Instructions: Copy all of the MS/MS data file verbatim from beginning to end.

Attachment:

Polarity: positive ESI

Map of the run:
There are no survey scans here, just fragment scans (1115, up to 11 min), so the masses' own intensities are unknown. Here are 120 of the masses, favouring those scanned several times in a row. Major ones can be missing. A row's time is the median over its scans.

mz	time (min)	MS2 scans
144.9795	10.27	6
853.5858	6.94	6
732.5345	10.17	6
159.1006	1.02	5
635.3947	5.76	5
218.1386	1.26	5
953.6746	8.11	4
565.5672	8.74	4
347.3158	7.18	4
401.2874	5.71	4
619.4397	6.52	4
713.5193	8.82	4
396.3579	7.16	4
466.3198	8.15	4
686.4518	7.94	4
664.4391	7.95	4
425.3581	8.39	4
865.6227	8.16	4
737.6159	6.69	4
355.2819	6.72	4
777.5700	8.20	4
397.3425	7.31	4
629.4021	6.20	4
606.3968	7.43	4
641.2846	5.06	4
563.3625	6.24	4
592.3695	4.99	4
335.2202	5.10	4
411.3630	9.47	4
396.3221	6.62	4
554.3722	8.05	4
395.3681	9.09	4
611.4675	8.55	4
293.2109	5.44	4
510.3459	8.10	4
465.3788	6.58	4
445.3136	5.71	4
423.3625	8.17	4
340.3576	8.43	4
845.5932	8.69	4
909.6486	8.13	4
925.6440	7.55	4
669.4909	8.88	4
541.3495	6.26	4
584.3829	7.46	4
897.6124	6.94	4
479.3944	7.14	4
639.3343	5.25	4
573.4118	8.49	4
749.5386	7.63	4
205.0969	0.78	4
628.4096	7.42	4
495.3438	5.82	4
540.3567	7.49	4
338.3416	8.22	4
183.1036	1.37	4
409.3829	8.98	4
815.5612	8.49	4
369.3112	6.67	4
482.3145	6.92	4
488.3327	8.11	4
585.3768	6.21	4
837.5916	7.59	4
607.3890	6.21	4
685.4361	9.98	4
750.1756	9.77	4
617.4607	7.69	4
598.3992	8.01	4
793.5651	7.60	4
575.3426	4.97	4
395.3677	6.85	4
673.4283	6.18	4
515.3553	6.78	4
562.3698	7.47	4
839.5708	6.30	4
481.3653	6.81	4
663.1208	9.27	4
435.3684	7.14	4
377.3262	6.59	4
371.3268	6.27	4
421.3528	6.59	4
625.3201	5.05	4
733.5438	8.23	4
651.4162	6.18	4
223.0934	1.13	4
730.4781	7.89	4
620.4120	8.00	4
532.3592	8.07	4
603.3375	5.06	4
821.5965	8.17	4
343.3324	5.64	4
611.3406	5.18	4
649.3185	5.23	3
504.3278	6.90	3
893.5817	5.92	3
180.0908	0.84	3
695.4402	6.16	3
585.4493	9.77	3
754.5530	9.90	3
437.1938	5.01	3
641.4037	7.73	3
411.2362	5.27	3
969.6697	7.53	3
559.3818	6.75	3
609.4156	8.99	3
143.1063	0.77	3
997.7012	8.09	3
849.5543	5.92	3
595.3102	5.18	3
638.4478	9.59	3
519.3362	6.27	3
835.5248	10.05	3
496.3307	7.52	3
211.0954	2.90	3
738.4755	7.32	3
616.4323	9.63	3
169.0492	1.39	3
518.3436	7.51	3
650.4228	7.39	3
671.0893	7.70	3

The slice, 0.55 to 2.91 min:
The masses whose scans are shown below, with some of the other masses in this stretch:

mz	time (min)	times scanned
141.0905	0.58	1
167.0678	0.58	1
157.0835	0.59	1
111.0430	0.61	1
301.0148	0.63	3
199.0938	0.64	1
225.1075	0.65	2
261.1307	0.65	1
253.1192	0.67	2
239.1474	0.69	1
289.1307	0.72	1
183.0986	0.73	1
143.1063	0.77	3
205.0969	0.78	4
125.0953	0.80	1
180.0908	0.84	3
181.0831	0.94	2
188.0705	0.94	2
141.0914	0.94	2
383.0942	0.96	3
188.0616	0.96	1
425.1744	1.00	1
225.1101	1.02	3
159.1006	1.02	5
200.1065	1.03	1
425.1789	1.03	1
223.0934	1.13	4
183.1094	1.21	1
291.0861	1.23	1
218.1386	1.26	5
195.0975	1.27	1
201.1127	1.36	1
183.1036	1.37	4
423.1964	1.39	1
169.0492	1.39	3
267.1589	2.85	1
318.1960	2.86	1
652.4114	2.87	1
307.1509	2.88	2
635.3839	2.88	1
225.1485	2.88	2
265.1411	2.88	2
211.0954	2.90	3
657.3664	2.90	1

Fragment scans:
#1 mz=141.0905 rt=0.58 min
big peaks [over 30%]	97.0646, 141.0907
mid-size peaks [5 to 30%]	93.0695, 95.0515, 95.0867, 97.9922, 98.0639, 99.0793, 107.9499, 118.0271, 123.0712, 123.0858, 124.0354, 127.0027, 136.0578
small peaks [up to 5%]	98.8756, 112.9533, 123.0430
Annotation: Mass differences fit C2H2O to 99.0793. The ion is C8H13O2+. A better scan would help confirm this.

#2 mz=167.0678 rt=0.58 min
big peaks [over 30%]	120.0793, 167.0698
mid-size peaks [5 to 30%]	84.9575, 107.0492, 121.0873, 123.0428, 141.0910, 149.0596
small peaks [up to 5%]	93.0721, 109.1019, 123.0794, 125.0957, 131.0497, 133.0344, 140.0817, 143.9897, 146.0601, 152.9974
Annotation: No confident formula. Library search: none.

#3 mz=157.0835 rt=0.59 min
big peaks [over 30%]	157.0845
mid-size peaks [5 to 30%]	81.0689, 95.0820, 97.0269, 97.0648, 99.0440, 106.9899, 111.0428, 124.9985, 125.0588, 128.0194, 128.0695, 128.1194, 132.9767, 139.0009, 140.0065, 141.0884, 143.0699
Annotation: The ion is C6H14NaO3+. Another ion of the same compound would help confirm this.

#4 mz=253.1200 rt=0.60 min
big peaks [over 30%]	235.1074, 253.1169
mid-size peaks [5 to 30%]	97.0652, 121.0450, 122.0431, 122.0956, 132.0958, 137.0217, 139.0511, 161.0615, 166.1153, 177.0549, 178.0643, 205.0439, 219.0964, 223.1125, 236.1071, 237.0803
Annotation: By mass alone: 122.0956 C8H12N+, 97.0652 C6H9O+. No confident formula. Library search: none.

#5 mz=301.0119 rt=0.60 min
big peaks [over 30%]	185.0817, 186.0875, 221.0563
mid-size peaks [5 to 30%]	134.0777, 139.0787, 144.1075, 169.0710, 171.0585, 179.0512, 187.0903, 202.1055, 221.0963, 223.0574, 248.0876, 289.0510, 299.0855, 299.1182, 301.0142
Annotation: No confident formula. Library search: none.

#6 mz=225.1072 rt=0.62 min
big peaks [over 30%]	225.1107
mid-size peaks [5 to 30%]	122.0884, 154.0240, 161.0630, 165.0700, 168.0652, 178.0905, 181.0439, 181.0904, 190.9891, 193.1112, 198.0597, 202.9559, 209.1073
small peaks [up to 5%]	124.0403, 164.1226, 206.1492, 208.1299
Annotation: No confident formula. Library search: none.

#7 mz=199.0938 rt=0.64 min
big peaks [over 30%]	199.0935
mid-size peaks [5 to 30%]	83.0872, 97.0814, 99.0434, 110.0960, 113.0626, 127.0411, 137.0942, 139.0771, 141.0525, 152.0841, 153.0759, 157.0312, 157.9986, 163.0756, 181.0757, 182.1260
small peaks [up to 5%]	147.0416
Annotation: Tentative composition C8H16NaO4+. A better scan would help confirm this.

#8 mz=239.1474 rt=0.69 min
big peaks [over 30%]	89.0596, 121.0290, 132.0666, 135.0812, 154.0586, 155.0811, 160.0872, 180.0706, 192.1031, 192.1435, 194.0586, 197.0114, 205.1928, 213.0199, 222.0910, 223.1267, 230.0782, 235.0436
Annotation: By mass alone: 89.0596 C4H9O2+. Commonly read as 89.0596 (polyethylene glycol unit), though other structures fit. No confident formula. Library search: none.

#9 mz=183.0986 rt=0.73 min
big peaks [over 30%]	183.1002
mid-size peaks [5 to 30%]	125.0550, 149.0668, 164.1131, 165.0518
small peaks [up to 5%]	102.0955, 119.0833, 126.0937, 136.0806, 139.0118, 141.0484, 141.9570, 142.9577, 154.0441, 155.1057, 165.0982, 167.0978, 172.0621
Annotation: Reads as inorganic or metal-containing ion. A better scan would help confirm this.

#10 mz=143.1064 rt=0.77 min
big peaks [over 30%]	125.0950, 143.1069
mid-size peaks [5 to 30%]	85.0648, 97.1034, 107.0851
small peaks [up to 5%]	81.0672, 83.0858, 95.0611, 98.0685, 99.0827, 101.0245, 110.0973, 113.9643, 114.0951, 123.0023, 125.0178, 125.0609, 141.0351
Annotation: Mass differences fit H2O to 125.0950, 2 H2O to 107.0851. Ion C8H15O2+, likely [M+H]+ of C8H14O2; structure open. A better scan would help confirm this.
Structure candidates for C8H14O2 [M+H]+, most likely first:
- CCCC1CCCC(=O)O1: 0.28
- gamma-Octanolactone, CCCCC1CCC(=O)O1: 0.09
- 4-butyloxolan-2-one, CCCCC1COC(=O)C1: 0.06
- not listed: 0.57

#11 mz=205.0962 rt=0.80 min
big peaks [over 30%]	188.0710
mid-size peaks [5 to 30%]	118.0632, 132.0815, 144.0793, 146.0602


Polarity: positive ESI

Map of the run:
There are no survey scans here, just fragment scans (1115, up to 11 min), so the masses' own intensities are unknown. Here are 120 of the masses, favouring those scanned several times in a row. Major ones can be missing. A row's time is the median over its scans.

mz	time (min)	MS2 scans
144.9795	10.27	6
853.5858	6.94	6
732.5345	10.17	6
159.1006	1.02	5
635.3947	5.76	5
218.1386	1.26	5
953.6746	8.11	4
565.5672	8.74	4
347.3158	7.18	4
401.2874	5.71	4
619.4397	6.52	4
713.5193	8.82	4
396.3579	7.16	4
466.3198	8.15	4
686.4518	7.94	4
664.4391	7.95	4
425.3581	8.39	4
865.6227	8.16	4
737.6159	6.69	4
355.2819	6.72	4
777.5700	8.20	4
397.3425	7.31	4
629.4021	6.20	4
606.3968	7.43	4
641.2846	5.06	4
563.3625	6.24	4
592.3695	4.99	4
335.2202	5.10	4
411.3630	9.47	4
396.3221	6.62	4
554.3722	8.05	4
395.3681	9.09	4
611.4675	8.55	4
293.2109	5.44	4
510.3459	8.10	4
465.3788	6.58	4
445.3136	5.71	4
423.3625	8.17	4
340.3576	8.43	4
845.5932	8.69	4
909.6486	8.13	4
925.6440	7.55	4
669.4909	8.88	4
541.3495	6.26	4
584.3829	7.46	4
897.6124	6.94	4
479.3944	7.14	4
639.3343	5.25	4
573.4118	8.49	4
749.5386	7.63	4
205.0969	0.78	4
628.4096	7.42	4
495.3438	5.82	4
540.3567	7.49	4
338.3416	8.22	4
183.1036	1.37	4
409.3829	8.98	4
815.5612	8.49	4
369.3112	6.67	4
482.3145	6.92	4
488.3327	8.11	4
585.3768	6.21	4
837.5916	7.59	4
607.3890	6.21	4
685.4361	9.98	4
750.1756	9.77	4
617.4607	7.69	4
598.3992	8.01	4
793.5651	7.60	4
575.3426	4.97	4
395.3677	6.85	4
673.4283	6.18	4
515.3553	6.78	4
562.3698	7.47	4
839.5708	6.30	4
481.3653	6.81	4
663.1208	9.27	4
435.3684	7.14	4
377.3262	6.59	4
371.3268	6.27	4
421.3528	6.59	4
625.3201	5.05	4
733.5438	8.23	4
651.4162	6.18	4
223.0934	1.13	4
730.4781	7.89	4
620.4120	8.00	4
532.3592	8.07	4
603.3375	5.06	4
821.5965	8.17	4
343.3324	5.64	4
611.3406	5.18	4
649.3185	5.23	3
504.3278	6.90	3
893.5817	5.92	3
180.0908	0.84	3
695.4402	6.16	3
585.4493	9.77	3
754.5530	9.90	3
437.1938	5.01	3
641.4037	7.73	3
411.2362	5.27	3
969.6697	7.53	3
559.3818	6.75	3
609.4156	8.99	3
143.1063	0.77	3
997.7012	8.09	3
849.5543	5.92	3
595.3102	5.18	3
638.4478	9.59	3
519.3362	6.27	3
835.5248	10.05	3
496.3307	7.52	3
211.0954	2.90	3
738.4755	7.32	3
616.4323	9.63	3
169.0492	1.39	3
518.3436	7.51	3
650.4228	7.39	3
671.0893	7.70	3

The slice, 0.55 to 2.91 min:
The masses whose scans are shown below, with some of the other masses in this stretch:

mz	time (min)	times scanned
141.0905	0.58	1
167.0678	0.58	1
157.0835	0.59	1
111.0430	0.61	1
301.0148	0.63	3
199.0938	0.64	1
225.1075	0.65	2
261.1307	0.65	1
253.1192	0.67	2
239.1474	0.69	1
289.1307	0.72	1
183.0986	0.73	1
143.1063	0.77	3
205.0969	0.78	4
125.0953	0.80	1
180.0908	0.84	3
181.0831	0.94	2
188.0705	0.94	2
141.0914	0.94	2
383.0942	0.96	3
188.0616	0.96	1
425.1744	1.00	1
225.1101	1.02	3
159.1006	1.02	5
200.1065	1.03	1
425.1789	1.03	1
223.0934	1.13	4
183.1094	1.21	1
291.0861	1.23	1
218.1386	1.26	5
195.0975	1.27	1
201.1127	1.36	1
183.1036	1.37	4
423.1964	1.39	1
169.0492	1.39	3
267.1589	2.85	1
318.1960	2.86	1
652.4114	2.87	1
307.1509	2.88	2
635.3839	2.88	1
225.1485	2.88	2
265.1411	2.88	2
211.0954	2.90	3
657.3664	2.90	1

Fragment scans:
#1 mz=141.0905 rt=0.58 min
big peaks [over 30%]	97.0646, 141.0907
mid-size peaks [5 to 30%]	93.0695, 95.0515, 95.0867, 97.9922, 98.0639, 99.0793, 107.9499, 118.0271, 123.0712, 123.0858, 124.0354, 127.0027, 136.0578
small peaks [up to 5%]	98.8756, 112.9533, 123.0430
Annotation: Mass differences fit C2H2O to 99.0793. The ion is C8H13O2+. A better scan would help confirm this.

#2 mz=167.0678 rt=0.58 min
big peaks [over 30%]	120.0793, 167.0698
mid-size peaks [5 to 30%]	84.9575, 107.0492, 121.0873, 123.0428, 141.0910, 149.0596
small peaks [up to 5%]	93.0721, 109.1019, 123.0794, 125.0957, 131.0497, 133.0344, 140.0817, 143.9897, 146.0601, 152.9974
Annotation: No confident formula. Library search: none.

#3 mz=157.0835 rt=0.59 min
big peaks [over 30%]	157.0845
mid-size peaks [5 to 30%]	81.0689, 95.0820, 97.0269, 97.0648, 99.0440, 106.9899, 111.0428, 124.9985, 125.0588, 128.0194, 128.0695, 128.1194, 132.9767, 139.0009, 140.0065, 141.0884, 143.0699
Annotation: The ion is C6H14NaO3+. Another ion of the same compound would help confirm this.

#4 mz=253.1200 rt=0.60 min
big peaks [over 30%]	235.1074, 253.1169
mid-size peaks [5 to 30%]	97.0652, 121.0450, 122.0431, 122.0956, 132.0958, 137.0217, 139.0511, 161.0615, 166.1153, 177.0549, 178.0643, 205.0439, 219.0964, 223.1125, 236.1071, 237.0803
Annotation: By mass alone: 122.0956 C8H12N+, 97.0652 C6H9O+. No confident formula. Library search: none.

#5 mz=301.0119 rt=0.60 min
big peaks [over 30%]	185.0817, 186.0875, 221.0563
mid-size peaks [5 to 30%]	134.0777, 139.0787, 144.1075, 169.0710, 171.0585, 179.0512, 187.0903, 202.1055, 221.0963, 223.0574, 248.0876, 289.0510, 299.0855, 299.1182, 301.0142
Annotation: No confident formula. Library search: none.

#6 mz=225.1072 rt=0.62 min
big peaks [over 30%]	225.1107
mid-size peaks [5 to 30%]	122.0884, 154.0240, 161.0630, 165.0700, 168.0652, 178.0905, 181.0439, 181.0904, 190.9891, 193.1112, 198.0597, 202.9559, 209.1073
small peaks [up to 5%]	124.0403, 164.1226, 206.1492, 208.1299
Annotation: No confident formula. Library search: none.

#7 mz=199.0938 rt=0.64 min
big peaks [over 30%]	199.0935
mid-size peaks [5 to 30%]	83.0872, 97.0814, 99.0434, 110.0960, 113.0626, 127.0411, 137.0942, 139.0771, 141.0525, 152.0841, 153.0759, 157.0312, 157.9986, 163.0756, 181.0757, 182.1260
small peaks [up to 5%]	147.0416
Annotation: Tentative composition C8H16NaO4+. A better scan would help confirm this.

#8 mz=239.1474 rt=0.69 min
big peaks [over 30%]	89.0596, 121.0290, 132.0666, 135.0812, 154.0586, 155.0811, 160.0872, 180.0706, 192.1031, 192.1435, 194.0586, 197.0114, 205.1928, 213.0199, 222.0910, 223.1267, 230.0782, 235.0436
Annotation: By mass alone: 89.0596 C4H9O2+. Commonly read as 89.0596 (polyethylene glycol unit), though other structures fit. No confident formula. Library search: none.

#9 mz=183.0986 rt=0.73 min
big peaks [over 30%]	183.1002
mid-size peaks [5 to 30%]	125.0550, 149.0668, 164.1131, 165.0518
small peaks [up to 5%]	102.0955, 119.0833, 126.0937, 136.0806, 139.0118, 141.0484, 141.9570, 142.9577, 154.0441, 155.1057, 165.0982, 167.0978, 172.0621
Annotation: Reads as inorganic or metal-containing ion. A better scan would help confirm this.

#10 mz=143.1064 rt=0.77 min
big peaks [over 30%]	125.0950, 143.1069
mid-size peaks [5 to 30%]	85.0648, 97.1034, 107.0851
small peaks [up to 5%]	81.0672, 83.0858, 95.0611, 98.0685, 99.0827, 101.0245, 110.0973, 113.9643, 114.0951, 123.0023, 125.0178, 125.0609, 141.0351
Annotation: Mass differences fit H2O to 125.0950, 2 H2O to 107.0851. Ion C8H15O2+, likely [M+H]+ of C8H14O2; structure open. A better scan would help confirm this.
Structure candidates for C8H14O2 [M+H]+, most likely first:
- CCCC1CCCC(=O)O1: 0.28
- gamma-Octanolactone, CCCCC1CCC(=O)O1: 0.09
- 4-butyloxolan-2-one, CCCCC1COC(=O)C1: 0.06
- not listed: 0.57

#11 mz=205.0962 rt=0.80 min
big peaks [over 30%]	188.0710
mid-size peaks [5 to 30%]	118.0632, 132.0815, 144.0793, 146.0602